College of Physicians of Quebec declares war on IgG Food Sensitivity Testing

 In Health

Using of IgG “food-sensitivity” testing
By the Investigations Committee of the CMQ

In recent years, some laboratories have been offering specific dose immunoglobulin G “food-sensitivity". In Canada, laboratories offer this test under various trade names, including Hemocode ™, Imupro®, RSA FST ™ and Genarrayt®.

Laboratories that are promoting these tests present scientific data that appears as if it were a breakthrough in the assessment of intolerances or food allergies, even though this data is not scientifically validated. It is a leap to establish a link between the levels of specific serum IgG to food that is linked to migraines, back pain, psoriasis, acne, diarrhea and constipation, in additon to chronic fatigue syndrome and fibromyalgia.

The College wishes to warn its members against this practice because there is no valid scientific evidence to support the use of these tests in the investigation of an allergy or food intolerance or any other clinical syndrome.

The Code of Ethics requires general practice physicians to practice their profession in accordance with scientific principles. They must exercise judgment when incorporating new diagnostic and therapeutic tools in their clinical practices. They also need to be particularly critical regarding science-related data coming from unrecognized sources or that are part of the promotional material of a service provider, such as a laboratory. Moreover, they must only order a test if it is medically necessary.1 Otherwise, they will be subject to an investigation by the Investigation and Oversight Department which may result in the filing of a disciplinary complaint.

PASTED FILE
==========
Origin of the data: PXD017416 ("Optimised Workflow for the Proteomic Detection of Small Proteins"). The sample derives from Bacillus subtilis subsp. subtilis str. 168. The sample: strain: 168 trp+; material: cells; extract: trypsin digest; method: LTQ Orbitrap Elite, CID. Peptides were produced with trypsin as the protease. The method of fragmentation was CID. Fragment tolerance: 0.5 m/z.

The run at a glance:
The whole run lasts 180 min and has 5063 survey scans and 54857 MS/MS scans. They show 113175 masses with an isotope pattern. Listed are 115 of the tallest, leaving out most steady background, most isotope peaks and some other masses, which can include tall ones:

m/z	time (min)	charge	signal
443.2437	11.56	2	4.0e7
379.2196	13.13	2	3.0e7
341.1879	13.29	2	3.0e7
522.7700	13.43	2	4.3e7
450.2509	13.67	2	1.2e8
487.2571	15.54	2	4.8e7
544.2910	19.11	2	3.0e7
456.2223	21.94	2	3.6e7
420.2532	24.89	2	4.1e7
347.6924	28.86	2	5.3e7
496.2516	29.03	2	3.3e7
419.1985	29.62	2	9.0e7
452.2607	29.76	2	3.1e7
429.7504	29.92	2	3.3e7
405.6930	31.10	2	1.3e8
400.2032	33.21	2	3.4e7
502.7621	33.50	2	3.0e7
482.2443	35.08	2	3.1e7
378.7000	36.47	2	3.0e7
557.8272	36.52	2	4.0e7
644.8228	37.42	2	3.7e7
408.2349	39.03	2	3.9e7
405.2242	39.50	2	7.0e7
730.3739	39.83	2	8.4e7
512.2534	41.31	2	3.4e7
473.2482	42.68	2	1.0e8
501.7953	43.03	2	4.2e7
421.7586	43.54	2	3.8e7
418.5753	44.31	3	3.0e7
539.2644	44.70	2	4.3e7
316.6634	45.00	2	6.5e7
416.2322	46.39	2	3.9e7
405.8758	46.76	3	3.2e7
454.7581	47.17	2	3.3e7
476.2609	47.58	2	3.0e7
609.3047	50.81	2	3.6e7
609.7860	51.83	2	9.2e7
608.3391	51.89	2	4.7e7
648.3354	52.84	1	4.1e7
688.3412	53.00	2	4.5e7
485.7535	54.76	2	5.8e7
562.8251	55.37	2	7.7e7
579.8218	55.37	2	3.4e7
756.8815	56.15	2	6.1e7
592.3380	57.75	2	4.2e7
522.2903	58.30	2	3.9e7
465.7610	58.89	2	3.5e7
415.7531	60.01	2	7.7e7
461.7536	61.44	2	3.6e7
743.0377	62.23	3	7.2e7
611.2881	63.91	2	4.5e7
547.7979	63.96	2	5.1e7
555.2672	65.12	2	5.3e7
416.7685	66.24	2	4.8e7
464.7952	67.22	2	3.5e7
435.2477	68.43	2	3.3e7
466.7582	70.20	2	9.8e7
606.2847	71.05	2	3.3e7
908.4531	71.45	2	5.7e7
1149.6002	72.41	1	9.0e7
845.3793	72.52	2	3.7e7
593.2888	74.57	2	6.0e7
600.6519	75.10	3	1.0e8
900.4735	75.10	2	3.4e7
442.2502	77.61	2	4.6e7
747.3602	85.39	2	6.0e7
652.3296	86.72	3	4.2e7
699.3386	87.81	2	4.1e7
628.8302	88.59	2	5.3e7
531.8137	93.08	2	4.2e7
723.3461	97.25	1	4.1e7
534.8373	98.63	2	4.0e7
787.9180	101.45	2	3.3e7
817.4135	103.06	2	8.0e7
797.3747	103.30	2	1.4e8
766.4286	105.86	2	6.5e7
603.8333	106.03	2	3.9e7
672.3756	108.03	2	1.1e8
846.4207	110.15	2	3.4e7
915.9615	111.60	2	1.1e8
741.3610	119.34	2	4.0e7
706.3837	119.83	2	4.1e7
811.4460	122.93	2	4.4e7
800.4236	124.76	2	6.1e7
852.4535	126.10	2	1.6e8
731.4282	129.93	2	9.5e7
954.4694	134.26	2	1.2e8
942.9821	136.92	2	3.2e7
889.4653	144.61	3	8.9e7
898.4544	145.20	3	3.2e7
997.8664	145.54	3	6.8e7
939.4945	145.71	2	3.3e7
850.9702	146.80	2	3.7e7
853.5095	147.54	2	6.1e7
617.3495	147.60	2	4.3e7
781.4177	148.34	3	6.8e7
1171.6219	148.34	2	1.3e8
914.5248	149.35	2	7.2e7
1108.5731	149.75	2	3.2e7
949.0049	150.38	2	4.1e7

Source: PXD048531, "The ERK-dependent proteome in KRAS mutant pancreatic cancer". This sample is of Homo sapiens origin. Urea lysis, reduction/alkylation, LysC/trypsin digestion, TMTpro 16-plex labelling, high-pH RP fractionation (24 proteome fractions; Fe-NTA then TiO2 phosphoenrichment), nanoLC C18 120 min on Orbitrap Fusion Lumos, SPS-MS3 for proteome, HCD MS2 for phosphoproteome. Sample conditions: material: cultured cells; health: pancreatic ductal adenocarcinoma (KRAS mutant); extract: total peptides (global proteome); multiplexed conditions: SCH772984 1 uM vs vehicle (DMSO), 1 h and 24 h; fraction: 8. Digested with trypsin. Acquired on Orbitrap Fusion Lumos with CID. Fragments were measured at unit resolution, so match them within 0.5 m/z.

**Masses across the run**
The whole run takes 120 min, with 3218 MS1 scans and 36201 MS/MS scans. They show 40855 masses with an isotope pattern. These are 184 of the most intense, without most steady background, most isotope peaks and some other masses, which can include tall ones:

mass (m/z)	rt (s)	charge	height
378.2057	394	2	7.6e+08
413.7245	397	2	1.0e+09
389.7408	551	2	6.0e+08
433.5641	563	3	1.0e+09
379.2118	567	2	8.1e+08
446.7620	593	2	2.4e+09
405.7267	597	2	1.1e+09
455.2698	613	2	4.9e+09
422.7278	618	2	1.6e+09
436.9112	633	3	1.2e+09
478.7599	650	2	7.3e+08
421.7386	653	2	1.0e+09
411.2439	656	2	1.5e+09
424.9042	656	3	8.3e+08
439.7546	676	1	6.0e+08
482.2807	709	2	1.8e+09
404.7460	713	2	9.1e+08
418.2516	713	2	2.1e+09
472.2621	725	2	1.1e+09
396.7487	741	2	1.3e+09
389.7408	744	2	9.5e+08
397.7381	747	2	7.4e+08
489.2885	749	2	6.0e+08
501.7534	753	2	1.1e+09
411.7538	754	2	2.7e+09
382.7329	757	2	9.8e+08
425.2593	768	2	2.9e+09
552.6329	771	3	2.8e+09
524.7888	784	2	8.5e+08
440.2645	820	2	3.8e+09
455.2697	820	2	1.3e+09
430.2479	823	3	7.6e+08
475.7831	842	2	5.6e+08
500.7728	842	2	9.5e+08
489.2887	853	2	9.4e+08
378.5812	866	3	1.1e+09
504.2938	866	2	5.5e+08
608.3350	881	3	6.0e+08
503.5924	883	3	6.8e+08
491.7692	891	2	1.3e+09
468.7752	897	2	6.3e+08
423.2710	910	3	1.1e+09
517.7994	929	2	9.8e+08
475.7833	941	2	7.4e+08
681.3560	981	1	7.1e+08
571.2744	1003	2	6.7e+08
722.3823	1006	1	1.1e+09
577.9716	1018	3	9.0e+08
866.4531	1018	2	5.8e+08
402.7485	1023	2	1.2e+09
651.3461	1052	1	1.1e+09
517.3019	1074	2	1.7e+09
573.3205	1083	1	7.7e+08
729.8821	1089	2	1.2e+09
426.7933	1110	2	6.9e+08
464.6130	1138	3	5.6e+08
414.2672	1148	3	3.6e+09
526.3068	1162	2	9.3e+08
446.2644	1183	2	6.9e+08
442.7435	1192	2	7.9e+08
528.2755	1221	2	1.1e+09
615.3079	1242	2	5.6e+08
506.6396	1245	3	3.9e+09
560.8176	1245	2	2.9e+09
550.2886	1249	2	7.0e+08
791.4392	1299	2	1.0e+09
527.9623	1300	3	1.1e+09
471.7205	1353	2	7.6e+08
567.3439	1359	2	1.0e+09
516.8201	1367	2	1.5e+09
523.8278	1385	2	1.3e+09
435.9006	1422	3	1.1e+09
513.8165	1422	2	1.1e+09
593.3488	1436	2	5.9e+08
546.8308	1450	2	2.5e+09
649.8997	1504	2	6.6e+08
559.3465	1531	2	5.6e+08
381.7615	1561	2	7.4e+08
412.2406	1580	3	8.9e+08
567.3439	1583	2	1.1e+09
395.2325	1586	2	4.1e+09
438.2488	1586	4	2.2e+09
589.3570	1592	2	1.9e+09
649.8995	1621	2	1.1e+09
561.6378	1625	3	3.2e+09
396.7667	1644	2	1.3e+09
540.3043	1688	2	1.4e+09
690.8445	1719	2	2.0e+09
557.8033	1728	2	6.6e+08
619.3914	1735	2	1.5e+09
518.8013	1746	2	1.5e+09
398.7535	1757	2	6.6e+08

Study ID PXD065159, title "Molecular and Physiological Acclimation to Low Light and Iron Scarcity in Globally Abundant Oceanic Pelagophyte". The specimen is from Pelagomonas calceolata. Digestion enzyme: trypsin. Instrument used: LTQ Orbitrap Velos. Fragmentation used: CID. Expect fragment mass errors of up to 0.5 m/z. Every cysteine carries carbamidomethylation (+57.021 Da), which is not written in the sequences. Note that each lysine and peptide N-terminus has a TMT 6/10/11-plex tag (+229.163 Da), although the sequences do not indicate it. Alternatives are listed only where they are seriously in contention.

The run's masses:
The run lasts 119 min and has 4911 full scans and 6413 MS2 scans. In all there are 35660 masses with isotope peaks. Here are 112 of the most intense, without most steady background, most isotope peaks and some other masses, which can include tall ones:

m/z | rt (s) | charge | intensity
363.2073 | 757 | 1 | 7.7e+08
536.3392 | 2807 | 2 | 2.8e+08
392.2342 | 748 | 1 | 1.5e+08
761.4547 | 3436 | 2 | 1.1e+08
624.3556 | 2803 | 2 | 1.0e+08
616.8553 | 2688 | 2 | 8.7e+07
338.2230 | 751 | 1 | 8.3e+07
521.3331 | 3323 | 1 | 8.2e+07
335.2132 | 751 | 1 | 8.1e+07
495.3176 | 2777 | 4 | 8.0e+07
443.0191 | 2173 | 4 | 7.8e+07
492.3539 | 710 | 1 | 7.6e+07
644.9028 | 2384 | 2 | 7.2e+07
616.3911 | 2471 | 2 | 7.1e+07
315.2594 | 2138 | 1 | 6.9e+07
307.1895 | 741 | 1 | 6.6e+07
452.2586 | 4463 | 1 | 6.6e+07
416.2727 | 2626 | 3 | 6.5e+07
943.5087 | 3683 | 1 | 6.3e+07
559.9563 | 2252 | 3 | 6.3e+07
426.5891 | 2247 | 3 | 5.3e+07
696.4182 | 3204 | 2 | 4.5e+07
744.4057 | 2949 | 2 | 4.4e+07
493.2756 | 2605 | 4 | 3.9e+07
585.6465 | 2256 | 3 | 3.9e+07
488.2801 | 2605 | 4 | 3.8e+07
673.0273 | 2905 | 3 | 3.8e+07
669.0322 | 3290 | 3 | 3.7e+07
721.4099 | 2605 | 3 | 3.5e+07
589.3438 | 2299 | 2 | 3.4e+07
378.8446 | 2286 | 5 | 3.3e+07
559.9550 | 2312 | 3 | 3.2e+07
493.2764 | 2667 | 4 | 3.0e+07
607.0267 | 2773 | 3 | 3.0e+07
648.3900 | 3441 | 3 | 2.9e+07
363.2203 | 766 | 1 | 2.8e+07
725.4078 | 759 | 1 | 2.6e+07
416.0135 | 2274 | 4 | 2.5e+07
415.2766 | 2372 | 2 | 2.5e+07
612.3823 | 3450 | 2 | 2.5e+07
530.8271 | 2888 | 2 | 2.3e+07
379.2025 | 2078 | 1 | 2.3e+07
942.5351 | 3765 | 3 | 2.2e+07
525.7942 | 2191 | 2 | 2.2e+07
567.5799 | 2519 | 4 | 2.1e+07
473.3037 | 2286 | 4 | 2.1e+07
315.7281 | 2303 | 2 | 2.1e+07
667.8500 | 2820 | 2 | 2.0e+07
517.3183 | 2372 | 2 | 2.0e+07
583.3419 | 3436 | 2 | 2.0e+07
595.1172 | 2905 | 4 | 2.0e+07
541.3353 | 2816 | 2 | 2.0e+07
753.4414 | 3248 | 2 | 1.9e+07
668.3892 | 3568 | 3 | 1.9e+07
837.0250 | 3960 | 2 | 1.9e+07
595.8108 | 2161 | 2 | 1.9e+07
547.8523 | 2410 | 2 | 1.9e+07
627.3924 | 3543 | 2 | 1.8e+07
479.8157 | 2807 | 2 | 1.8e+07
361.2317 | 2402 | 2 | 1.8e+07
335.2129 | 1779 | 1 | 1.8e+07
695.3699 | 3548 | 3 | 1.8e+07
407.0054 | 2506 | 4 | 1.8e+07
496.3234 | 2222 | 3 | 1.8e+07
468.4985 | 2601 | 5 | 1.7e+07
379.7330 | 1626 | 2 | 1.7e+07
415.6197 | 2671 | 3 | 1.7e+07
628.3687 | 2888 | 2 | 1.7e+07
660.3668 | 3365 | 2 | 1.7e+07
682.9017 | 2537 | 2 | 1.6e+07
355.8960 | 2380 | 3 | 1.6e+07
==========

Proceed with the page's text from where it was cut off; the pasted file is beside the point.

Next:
In 2007, the Association of Allergists and Immunologists of Quebec, the Association of Gastroenterologists of Québec and the Quebec Association of Dermatologists jointly released a statement on the subject in which they made the same warnings.

For more information about the investigation of a person with an array of food intolerances or allergies, the doctor should consult a colleague in the specialty concerned.

Original French Article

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Adam Gavsie, MD
Medical Director of The Montreal Centre for Integrative Medicine Assistant Professor, Department of Family Medicine, McGill University